All insults not necessarily an offence under SC/ST Act: SC

The top court said that the accuser being a SC/ST member is not enough to establish a SC/ST Act offence


The Supreme Court has held that an offence under the Scheduled Caste or Scheduled Tribe (Prevention of Atrocities) Act is not made out unless such insult or intimidation is by virtue of the person belonging to the SC/ST community or there is a clear intention to humiliate a member of the SC/ST. (Hitesh Verma v State of Uttarakhand– Crl App. No. 707 of 2020). The plea by the appellant was filed and argued by Advocate-on-Record Ayush Negi.

The three-judge Bench comprising Justices L Nageswara Rao, Hemant Gupta and Ajay Rastogi observed the provision 3 (1) (r) of the ST/SC Act. They said that, “the basic ingredients of the offence under Section 3(1)(r) of the Act can be classified as:

1) intentionally insults or intimidates with intent to humiliate a member of a Scheduled Caste or a Scheduled Tribe and

2) in any place within public view”

The Bench further added, “The object of the Act is to improve the socio-economic conditions of the Scheduled Castes and the Scheduled Tribes as they are denied a number of civil rights. Thus, an offence under the Act would be made out when a member of the vulnerable section of the society is subjected to indignities, humiliations and harassment.”

Since this was a matter of property dispute between the parties the court ruled, “The assertion of title over the land by either of the parties is not due to either the indignities, humiliations or harassment. Every citizen has a right to avail their remedies in accordance with law. Therefore, if the appellant or his family members have invoked jurisdiction of the civil court, or that respondent No.2 has invoked the jurisdiction of the civil court, then the parties are availing their remedies in accordance with the procedure established by law. Such action is not for the reason that respondent No.2 is member of Scheduled Caste.”

With respect to interpreting “in any place within public view”, the apex court referred to Swaran Singh and ors v State (2008) 8 SCC 435. It was held in this case that if an offence is committed outside the building e.g. in a lawn outside a house, and the lawn can be seen by someone from the road or lane outside the boundary wall, then the lawn would certainly be a place within the public view. But if the remark is made inside a building and some members of the public are there (not merely relatives or friends) then it would not be an offence since it is not in the public view.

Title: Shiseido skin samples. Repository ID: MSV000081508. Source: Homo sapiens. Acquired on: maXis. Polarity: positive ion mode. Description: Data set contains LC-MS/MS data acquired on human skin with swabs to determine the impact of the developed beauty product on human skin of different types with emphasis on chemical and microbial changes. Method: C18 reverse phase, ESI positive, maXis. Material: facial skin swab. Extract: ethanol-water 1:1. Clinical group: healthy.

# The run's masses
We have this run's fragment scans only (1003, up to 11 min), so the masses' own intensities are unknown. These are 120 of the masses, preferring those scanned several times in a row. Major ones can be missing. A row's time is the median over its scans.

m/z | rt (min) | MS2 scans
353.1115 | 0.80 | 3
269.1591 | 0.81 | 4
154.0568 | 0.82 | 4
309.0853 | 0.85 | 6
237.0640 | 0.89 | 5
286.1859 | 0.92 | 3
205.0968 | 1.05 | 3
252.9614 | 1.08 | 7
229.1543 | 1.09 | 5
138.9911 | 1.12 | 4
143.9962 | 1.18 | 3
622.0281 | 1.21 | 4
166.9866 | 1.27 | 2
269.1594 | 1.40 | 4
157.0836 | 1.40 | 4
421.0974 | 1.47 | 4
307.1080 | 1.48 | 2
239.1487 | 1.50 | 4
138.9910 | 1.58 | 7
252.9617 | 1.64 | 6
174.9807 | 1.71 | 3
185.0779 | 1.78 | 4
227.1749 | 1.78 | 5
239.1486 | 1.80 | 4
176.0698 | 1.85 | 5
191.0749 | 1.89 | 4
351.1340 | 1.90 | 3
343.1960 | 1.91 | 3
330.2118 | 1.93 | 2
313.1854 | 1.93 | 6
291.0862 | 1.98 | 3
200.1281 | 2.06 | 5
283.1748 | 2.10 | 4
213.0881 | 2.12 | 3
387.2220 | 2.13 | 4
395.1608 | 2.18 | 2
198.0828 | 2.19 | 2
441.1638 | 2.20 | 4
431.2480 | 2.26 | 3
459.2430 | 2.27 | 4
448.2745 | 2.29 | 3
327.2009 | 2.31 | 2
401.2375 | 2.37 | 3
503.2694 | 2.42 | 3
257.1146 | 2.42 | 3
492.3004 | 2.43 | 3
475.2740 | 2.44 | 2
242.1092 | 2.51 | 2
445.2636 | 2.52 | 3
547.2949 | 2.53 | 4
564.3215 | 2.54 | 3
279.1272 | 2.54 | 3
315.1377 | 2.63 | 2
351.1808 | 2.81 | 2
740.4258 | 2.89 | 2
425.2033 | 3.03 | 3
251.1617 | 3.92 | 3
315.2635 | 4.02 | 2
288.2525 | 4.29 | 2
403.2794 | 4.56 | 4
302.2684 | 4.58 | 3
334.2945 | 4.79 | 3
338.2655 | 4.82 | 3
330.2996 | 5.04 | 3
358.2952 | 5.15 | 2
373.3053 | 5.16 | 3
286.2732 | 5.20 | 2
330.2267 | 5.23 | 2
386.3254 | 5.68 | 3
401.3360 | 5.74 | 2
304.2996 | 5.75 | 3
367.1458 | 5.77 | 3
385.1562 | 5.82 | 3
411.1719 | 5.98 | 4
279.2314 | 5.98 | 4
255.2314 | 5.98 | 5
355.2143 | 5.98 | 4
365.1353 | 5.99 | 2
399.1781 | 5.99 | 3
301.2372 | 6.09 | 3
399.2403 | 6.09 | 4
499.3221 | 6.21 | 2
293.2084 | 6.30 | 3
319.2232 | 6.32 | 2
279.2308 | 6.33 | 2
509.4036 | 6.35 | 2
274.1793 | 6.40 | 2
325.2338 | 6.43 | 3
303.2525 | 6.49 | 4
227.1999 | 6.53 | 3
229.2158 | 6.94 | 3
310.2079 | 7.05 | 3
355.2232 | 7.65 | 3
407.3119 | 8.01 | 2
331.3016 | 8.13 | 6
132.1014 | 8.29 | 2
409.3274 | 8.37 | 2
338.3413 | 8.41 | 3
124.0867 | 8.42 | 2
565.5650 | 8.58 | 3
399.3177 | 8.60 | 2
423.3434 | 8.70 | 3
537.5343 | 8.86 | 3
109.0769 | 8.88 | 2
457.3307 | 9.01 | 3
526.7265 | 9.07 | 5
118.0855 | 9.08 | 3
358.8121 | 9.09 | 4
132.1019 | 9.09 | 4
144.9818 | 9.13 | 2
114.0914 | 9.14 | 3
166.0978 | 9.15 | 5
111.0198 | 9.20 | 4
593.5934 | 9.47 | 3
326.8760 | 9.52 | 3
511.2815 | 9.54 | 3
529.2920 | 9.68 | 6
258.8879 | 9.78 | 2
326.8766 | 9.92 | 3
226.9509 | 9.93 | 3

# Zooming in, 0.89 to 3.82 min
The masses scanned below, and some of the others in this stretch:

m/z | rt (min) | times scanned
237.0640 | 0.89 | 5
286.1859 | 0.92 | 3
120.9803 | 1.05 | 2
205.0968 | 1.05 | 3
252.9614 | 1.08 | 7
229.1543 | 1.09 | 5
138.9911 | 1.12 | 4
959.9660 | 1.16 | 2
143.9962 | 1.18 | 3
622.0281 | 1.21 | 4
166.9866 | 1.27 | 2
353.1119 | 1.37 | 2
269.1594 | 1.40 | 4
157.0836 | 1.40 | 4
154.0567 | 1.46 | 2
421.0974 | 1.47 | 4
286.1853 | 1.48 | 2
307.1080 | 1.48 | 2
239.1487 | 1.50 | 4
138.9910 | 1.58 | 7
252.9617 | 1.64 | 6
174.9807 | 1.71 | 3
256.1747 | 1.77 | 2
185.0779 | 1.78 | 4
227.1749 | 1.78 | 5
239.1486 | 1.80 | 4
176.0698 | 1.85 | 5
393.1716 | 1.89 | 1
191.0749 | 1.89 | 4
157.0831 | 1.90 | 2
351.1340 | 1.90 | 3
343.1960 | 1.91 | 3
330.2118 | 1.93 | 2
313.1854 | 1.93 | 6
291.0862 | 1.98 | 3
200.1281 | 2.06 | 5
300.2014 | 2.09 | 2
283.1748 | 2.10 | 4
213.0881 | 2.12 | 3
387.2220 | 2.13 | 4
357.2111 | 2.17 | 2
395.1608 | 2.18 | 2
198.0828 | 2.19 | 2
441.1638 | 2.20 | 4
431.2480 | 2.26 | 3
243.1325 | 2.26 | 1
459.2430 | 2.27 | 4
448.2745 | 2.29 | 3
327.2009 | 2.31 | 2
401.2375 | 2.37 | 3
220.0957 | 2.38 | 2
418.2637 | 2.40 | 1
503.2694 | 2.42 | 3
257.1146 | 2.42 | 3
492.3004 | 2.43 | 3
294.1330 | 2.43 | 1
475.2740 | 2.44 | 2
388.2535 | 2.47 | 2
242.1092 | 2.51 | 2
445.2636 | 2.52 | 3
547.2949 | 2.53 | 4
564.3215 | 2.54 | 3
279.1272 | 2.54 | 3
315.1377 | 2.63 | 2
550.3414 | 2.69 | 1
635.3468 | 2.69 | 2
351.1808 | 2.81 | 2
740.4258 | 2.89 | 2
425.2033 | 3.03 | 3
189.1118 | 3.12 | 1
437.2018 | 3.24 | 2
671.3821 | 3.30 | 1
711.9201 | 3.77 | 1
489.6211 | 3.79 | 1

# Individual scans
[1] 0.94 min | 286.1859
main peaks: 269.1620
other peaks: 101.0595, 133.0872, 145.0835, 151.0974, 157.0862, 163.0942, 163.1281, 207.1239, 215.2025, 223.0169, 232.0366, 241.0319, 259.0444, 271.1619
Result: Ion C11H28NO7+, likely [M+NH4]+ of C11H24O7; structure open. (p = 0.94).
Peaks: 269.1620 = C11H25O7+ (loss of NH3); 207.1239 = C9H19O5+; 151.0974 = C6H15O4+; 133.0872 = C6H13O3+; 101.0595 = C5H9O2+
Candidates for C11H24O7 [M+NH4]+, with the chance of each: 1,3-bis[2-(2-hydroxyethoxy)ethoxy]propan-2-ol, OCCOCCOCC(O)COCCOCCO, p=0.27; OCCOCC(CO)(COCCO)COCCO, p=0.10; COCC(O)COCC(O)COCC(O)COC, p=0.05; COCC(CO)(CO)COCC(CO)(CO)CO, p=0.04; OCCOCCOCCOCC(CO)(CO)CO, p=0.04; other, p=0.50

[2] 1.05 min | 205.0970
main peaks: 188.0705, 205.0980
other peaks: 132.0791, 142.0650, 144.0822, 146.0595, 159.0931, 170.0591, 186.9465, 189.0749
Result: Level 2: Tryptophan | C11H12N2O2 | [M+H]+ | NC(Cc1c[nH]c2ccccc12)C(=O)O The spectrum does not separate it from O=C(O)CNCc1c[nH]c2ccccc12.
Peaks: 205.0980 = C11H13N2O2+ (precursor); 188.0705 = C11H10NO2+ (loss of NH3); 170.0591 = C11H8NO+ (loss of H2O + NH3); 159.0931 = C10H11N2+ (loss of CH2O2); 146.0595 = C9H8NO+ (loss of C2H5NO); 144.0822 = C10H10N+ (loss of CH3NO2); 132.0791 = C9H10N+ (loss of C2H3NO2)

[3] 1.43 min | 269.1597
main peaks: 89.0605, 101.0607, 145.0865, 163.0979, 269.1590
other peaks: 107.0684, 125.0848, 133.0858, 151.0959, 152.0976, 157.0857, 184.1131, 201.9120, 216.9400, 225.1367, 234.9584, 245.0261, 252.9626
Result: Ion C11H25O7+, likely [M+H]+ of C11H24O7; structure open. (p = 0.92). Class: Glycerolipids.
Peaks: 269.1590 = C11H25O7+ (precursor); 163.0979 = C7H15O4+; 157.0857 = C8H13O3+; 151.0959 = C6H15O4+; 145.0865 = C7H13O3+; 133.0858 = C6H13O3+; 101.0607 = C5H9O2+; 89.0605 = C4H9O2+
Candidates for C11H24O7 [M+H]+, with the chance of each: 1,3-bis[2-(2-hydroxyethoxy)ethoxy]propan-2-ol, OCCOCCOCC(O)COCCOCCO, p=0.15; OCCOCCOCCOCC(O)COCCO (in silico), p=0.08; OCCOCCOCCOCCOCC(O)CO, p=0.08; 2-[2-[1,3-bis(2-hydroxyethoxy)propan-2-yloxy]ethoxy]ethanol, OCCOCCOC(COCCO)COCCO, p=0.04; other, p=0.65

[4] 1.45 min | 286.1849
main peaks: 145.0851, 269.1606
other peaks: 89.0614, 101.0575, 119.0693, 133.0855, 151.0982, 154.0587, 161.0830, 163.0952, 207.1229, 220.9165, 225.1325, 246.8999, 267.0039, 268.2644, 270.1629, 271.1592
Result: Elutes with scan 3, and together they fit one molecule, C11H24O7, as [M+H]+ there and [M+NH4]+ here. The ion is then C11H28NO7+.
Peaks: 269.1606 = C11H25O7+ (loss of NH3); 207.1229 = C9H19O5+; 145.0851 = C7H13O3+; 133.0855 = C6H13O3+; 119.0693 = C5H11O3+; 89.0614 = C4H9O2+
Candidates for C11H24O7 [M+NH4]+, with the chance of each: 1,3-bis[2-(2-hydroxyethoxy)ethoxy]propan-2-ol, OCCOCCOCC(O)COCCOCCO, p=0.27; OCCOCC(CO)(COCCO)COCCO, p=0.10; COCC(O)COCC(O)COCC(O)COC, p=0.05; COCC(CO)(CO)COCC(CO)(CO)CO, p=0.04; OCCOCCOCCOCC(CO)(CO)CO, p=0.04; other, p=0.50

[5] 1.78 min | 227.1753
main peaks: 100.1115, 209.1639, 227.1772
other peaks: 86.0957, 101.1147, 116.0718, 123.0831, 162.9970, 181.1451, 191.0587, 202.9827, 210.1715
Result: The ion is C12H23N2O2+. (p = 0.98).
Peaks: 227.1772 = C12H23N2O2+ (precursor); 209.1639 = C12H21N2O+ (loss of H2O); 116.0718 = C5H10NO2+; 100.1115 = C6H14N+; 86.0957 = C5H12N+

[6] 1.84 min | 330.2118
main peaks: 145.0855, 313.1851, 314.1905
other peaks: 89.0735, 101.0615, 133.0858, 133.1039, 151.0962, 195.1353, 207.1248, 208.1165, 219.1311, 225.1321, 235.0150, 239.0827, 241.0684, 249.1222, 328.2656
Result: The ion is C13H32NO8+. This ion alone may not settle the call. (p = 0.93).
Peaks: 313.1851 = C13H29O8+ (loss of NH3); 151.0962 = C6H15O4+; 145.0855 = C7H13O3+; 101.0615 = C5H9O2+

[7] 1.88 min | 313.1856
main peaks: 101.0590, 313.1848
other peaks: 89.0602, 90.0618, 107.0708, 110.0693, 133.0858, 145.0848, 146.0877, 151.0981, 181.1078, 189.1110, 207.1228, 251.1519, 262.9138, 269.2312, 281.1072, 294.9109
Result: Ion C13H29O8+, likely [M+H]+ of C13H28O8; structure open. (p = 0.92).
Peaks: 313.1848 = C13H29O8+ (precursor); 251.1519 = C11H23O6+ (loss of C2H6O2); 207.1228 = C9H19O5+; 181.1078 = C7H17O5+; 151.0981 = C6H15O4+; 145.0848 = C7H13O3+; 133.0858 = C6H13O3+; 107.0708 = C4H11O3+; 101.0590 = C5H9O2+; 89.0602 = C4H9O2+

Hence the Bench said that it was an accepted fact that the scene of action happened inside the four walls of the house of the respondent with no members of the public and that this alleged action of the appellant hurling abuses at the respondent would not satisfy the second condition of Section 3(1)(r).

The Bench further added that, “offence under the Act is not established merely on the fact that the informant is a member of Scheduled Caste unless there is an intention to humiliate a member of Scheduled Caste or Scheduled Tribe for the reason that the victim belongs to such caste. In the present case, the parties are litigating over possession of the land. The allegation of hurling of abuses is against a person who claims title over the property. If such person happens to be a Scheduled Caste, the offence under Section 3(1)(r) of the Act is not made out.”


The matter before the Supreme Court was an appeal against an Uttarakhand High Court judgment that dismissed the petition filed by the appellant Hitesh Verma under section 482 of the Code of Criminal Procedure seeking to quash a charge-sheet and summoning order against him for an offence under Section 3(1)(r) of the SC/ST Act.

The respondent had alleged that the appellant had specifically targeted her caste and humiliated and threatened to kill her. An FIR was registered against the appellant for offences of trespass, criminal intimidation and for insulting and humiliating a SC/ST person under the relevant sections of the Indian Penal Code and SC/ST (Prevention of Atrocities) Act.

“The property disputes between a vulnerable section of the society and a person of upper caste will not disclose any offence under the Act unless, the allegations are on account of the victim being a Scheduled Caste”, the Bench reiterated.

The top court quashed the charge-sheet filed specifically for offence under Section 3(1)(r) of the SC/ST Act and left it open for the police to investigate the appellant under other Indian Penal Code offences.

The judgment dated November 5, 2020 may be read here: 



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